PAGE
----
For us outdoor folks, the most wonderous images come to mind when the name John Muir is mentioned. 100 years ago John Muir was ecstatically writing about the mountains. He was also writing about how we lose our feeling for being alive by working too much, focusing on making money instead of the things that bring us joy. This could have been easily written today, bit of a visionary, that guy. We can thank him for Yosemite National Park and Sequoia National Park, as well as numerous inspirational thoughts about the outdoors.
“Thousands of tired, nerve-shaken, over-civilized people are beginning to find out that going to the mountains is going home; that wildness is a necessity; and that mountain parks and reservations are useful not only as fountains of timber and irrigating rivers, but as fountains of life.”
As a young man, Muir felt he was a student in what he called the “University of the Wilderness.” Yosemite was his graduate course. This is where he decided who he was, what he wanted to say and how he was going to say it.
Although Muir only truly lived in Yosemite for a few years, from 1868 to 1874, his short time in the Sierra changed him forever more. Muir has inspired us to protect natural areas not for their beauty alone but also for their ecological importance. In The Yosemite, published in 1912, he wrote: “But no temple made with hands can compare with Yosemite. Every rock in its wall seems to glow with life.”
Yosemite becomes an even more incredible place through the eyes and words of John Muir:
“Sauntering up the Valley through meadow and grove, in the company of these majestic rocks, which seem to follow us as we advance, gazing, admiring, looking for new wonders ahead where all about us is so wonderful, the thunder of the Yosemite Fall is heard, and when we arrive in front of the Sentinel Rock it is revealed in all its glory from base to summit, half a mile in height, and seeming to spring out into the Valley sunshine direct from the sky. But even this fall, perhaps the most wonderful of its kind in the world, cannot at first hold our attention, for now the wide upper portion of the Valley is displayed to view, with the finely modeled North Dome, the Royal Arches and Washington Column on our left; Glacier Point, with its massive, magnificent sculpture on the right;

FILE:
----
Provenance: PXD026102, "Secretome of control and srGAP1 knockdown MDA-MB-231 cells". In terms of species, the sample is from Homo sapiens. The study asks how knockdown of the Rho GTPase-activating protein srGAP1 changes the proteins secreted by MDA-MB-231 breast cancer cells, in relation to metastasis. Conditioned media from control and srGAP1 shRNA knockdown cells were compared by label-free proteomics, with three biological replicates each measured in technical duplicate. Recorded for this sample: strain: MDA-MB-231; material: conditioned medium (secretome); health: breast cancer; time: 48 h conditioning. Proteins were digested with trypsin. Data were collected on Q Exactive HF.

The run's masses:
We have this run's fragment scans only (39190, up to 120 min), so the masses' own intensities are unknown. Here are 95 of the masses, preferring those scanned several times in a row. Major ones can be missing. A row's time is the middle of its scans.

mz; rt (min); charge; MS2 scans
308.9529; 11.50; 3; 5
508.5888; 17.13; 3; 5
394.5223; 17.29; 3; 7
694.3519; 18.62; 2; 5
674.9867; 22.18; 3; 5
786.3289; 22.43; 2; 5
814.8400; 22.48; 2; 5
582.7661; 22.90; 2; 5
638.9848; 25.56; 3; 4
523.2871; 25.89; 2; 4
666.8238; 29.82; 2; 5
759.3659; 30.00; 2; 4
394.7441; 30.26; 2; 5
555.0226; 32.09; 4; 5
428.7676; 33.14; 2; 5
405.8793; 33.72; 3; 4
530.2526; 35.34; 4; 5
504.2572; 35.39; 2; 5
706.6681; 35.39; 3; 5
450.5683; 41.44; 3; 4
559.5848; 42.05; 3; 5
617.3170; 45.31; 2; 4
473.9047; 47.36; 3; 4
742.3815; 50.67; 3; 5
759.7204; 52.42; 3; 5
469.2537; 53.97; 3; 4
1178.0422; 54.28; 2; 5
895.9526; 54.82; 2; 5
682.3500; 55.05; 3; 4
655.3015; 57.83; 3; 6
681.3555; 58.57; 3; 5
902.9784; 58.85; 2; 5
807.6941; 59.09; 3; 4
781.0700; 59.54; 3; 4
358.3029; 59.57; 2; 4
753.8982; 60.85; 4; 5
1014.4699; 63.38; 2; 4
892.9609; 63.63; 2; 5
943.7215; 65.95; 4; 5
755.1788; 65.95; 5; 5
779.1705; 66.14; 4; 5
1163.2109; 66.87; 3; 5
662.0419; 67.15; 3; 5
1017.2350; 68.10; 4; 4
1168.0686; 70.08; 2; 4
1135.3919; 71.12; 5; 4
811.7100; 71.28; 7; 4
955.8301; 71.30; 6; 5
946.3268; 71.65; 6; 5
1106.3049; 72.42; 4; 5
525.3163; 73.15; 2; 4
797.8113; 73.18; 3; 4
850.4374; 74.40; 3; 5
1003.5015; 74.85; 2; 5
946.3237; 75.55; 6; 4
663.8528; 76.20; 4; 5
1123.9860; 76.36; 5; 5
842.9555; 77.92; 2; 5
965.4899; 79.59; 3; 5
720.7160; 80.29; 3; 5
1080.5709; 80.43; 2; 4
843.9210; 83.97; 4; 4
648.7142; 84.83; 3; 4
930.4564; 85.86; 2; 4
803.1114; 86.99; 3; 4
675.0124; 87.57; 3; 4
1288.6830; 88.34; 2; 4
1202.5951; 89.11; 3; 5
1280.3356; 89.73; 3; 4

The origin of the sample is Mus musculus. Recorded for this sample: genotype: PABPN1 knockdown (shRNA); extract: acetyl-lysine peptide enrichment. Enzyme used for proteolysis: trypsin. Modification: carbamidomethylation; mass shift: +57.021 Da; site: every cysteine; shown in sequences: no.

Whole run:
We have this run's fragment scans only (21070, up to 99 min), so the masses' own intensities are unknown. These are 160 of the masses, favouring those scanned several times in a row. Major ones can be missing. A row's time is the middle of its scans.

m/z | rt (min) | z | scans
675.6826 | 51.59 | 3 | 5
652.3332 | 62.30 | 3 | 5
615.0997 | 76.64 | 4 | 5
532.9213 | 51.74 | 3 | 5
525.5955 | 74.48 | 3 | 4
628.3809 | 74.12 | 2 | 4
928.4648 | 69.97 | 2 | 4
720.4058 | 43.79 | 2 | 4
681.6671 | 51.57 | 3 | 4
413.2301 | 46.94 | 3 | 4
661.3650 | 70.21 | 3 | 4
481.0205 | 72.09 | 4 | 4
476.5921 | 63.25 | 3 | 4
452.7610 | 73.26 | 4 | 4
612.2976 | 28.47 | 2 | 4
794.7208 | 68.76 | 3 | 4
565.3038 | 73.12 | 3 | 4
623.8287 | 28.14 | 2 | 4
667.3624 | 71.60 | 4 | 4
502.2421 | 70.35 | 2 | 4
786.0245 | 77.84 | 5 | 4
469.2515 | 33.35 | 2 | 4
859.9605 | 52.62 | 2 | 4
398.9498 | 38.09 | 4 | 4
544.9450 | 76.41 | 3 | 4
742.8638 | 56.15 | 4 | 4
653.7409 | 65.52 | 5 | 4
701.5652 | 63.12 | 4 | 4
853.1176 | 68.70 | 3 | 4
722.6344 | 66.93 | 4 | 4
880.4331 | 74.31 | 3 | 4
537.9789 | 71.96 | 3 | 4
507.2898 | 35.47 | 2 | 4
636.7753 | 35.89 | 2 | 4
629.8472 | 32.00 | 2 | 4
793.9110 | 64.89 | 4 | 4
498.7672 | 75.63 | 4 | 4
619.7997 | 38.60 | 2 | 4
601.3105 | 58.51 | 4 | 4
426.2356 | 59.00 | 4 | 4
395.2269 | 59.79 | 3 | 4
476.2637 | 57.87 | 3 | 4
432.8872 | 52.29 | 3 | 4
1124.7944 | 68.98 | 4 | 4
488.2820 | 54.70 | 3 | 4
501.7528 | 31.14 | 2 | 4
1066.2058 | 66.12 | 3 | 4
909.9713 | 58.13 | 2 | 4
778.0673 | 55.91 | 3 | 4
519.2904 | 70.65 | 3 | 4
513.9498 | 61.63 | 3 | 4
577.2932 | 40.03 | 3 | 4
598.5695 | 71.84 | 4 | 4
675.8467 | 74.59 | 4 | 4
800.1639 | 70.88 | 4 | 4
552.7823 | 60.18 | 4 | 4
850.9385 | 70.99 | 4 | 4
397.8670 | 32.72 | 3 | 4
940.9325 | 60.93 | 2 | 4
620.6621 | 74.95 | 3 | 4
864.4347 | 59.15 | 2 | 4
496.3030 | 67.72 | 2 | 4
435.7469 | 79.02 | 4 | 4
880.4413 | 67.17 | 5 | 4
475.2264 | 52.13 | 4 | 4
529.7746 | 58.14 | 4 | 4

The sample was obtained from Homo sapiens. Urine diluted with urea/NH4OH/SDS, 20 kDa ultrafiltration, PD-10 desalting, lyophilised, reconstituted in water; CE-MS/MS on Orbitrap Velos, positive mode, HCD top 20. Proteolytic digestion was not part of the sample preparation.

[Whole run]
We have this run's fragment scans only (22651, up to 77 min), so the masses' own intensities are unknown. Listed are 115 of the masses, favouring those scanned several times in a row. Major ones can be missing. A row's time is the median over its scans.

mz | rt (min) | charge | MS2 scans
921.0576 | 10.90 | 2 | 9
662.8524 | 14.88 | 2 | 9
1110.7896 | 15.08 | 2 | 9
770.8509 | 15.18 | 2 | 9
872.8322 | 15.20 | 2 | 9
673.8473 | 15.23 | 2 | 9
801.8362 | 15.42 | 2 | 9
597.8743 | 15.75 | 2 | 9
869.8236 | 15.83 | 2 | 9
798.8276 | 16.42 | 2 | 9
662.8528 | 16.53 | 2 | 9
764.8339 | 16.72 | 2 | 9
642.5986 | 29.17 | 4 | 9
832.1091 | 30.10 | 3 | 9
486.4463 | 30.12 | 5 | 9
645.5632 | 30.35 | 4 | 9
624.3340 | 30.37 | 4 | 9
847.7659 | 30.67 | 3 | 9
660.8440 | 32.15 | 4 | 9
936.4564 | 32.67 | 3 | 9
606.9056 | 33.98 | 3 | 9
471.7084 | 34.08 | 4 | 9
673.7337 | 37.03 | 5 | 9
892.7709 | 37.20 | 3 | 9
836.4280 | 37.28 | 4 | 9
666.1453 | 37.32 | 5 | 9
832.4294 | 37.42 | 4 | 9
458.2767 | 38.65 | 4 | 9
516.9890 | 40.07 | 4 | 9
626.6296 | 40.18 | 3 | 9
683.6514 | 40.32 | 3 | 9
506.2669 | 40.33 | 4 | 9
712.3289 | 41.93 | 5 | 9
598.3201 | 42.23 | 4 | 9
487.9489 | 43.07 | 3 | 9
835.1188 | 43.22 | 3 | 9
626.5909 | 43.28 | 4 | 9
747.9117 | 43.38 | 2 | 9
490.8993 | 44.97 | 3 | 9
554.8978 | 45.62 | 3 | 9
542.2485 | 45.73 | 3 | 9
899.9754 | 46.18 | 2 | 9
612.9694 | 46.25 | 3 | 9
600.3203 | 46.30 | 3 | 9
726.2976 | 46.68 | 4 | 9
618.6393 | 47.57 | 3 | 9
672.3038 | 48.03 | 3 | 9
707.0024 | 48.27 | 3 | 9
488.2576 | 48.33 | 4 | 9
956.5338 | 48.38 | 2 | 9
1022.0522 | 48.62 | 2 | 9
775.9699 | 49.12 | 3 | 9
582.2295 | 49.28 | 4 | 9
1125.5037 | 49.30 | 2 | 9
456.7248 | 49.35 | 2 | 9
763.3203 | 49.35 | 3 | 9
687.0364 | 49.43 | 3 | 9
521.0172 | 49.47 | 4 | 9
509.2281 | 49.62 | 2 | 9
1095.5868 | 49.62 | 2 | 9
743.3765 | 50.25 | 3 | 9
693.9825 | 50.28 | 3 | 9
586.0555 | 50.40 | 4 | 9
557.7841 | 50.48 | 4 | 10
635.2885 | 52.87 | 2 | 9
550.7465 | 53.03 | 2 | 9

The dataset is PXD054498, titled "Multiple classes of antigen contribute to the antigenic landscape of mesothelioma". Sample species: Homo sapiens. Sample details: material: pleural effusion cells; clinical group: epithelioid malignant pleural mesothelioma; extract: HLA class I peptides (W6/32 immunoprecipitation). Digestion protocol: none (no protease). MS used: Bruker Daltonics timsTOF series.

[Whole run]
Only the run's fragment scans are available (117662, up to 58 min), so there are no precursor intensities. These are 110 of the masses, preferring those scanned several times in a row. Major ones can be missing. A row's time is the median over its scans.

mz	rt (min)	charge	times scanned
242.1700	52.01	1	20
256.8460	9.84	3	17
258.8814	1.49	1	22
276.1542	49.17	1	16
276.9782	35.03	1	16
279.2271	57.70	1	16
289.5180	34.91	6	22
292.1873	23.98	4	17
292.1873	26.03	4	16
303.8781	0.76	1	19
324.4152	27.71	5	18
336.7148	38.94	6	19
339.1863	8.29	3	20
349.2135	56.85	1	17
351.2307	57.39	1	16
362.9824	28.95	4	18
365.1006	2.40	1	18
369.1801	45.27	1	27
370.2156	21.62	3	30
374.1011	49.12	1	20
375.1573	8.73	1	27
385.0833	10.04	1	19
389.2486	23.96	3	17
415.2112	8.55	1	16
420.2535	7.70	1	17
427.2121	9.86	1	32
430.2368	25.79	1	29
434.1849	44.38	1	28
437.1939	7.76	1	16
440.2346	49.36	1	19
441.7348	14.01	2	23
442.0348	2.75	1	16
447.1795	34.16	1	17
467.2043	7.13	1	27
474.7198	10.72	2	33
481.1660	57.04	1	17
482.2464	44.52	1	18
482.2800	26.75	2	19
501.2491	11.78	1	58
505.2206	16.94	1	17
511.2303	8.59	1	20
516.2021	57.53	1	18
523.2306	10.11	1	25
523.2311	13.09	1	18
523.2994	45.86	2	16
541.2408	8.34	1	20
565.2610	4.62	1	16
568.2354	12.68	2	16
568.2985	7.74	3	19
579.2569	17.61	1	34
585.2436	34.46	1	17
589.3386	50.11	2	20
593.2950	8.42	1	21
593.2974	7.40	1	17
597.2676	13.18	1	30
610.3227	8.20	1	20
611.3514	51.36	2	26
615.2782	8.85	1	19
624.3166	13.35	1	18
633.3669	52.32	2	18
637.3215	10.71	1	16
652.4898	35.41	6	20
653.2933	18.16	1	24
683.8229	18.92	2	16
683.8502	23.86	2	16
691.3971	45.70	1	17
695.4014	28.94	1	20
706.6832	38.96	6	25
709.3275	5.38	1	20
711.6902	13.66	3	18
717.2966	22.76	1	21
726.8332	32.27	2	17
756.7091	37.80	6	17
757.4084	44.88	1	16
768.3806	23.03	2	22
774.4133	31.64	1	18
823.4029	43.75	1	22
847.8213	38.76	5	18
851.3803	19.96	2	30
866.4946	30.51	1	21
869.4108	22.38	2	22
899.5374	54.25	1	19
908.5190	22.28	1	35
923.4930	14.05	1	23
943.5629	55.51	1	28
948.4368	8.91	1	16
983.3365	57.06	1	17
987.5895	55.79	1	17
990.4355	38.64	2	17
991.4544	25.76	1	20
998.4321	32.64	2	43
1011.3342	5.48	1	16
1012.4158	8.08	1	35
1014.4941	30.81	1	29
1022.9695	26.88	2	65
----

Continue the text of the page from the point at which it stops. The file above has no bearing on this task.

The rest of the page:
and in the middle, directly in front, looms Tissiack or Half Dome, the most beautiful and most sublime of all the wonderful Yosemite rocks, rising in serene majesty from flowery groves and meadows to a height of 4750 feet.” John Muir The Yosemite 1912
You can find the complete text of John Muir’s books click here compliments of the Sierra Club, recommended reading before visiting Yosemite!
I had the opportunity this past week to visit Yosemite twice with friends that were visiting while I am in Mariposa. The first part of the week Pam came up and we headed to the park to meet up with Victoria who was spending the week in the park. It was a beautiful day with sunshine filtering through the snow-covered trees in the Valley.
As it was the week between Christmas and New Years the park was overflowing with visitors enjoying the grandeur of the park between storms.
Later in the week Jerry was up to visit as he had not made the trip to Yosemite in many years.
Every time I visit Yosemite I find something new to love about it. Even with the crowds the beauty is awesome. This time of year the falls are full, the air is crisp (read that as cold) and the Valley takes on an entirely different appearance from the other seasons. There are a number of areas in the park (Tioga Pass for one) that are inaccessible in the winter but much to see and do in Yosemite Valley keeps us busy for a day trip. Unfortunately following John Muir’s advice for a day trip would be pretty difficult this time of year!
“If I were so time-poor as to have only one day to spend in Yosemite I should start at daybreak, say at three o’clock in midsummer, with a pocketful of any sort of dry breakfast stuff, for Glacier Point, Sentinel Dome, the head of Illilouette Fall, Nevada Fall, the top of Liberty Cap, Vernal Fall and the wild boulder-choked River Cañon.” John Muir – The Yosemite
Muir’s words and deeds helped inspire President Theodore Roosevelt’s innovative conservation programs, including establishing the first National Monuments by Presidential Proclamation, and Yosemite National Park by congressional action. In 1892, John Muir and other supporters formed the Sierra Club in his words: “to make the mountains glad.”
There has been fear recently that with the new administration the future of our parks and open space could be in jeopardy, but if you think about all the gains our society has made, from independence to now, it wasn’t government. It was activism. People think, “Teddy Roosevelt established Yosemite National Park, what a great president.” But don’t forget that it was John Muir who invited Roosevelt out and then convinced him to ditch his security and go camping. It was Muir, an activist, a single person who influenced the political forces of that time to establish Yosemite.
One of my favorite quotes and one that was hanging in my office when I retired was in the words of Apple Founder Steve Jobs:
“Here’s to the crazy ones. The misfits, the rebels, the troublemakers, the round pegs in the square holes, the ones who see things differently. They’re not fond of rules, and they have no respect for the status quo. You can quote them, disagree with them, glorify or vilify them. About the only thing you can’t do is ignore them. Because they change things – they push the human race forward. And while some may see them as the crazy ones, we see genius. Because the people who are crazy enough to think they can change the world, are the ones who do.”
Here’s hoping many of you resolve to make 2017 the year you join the “crazy ones”, I know I will.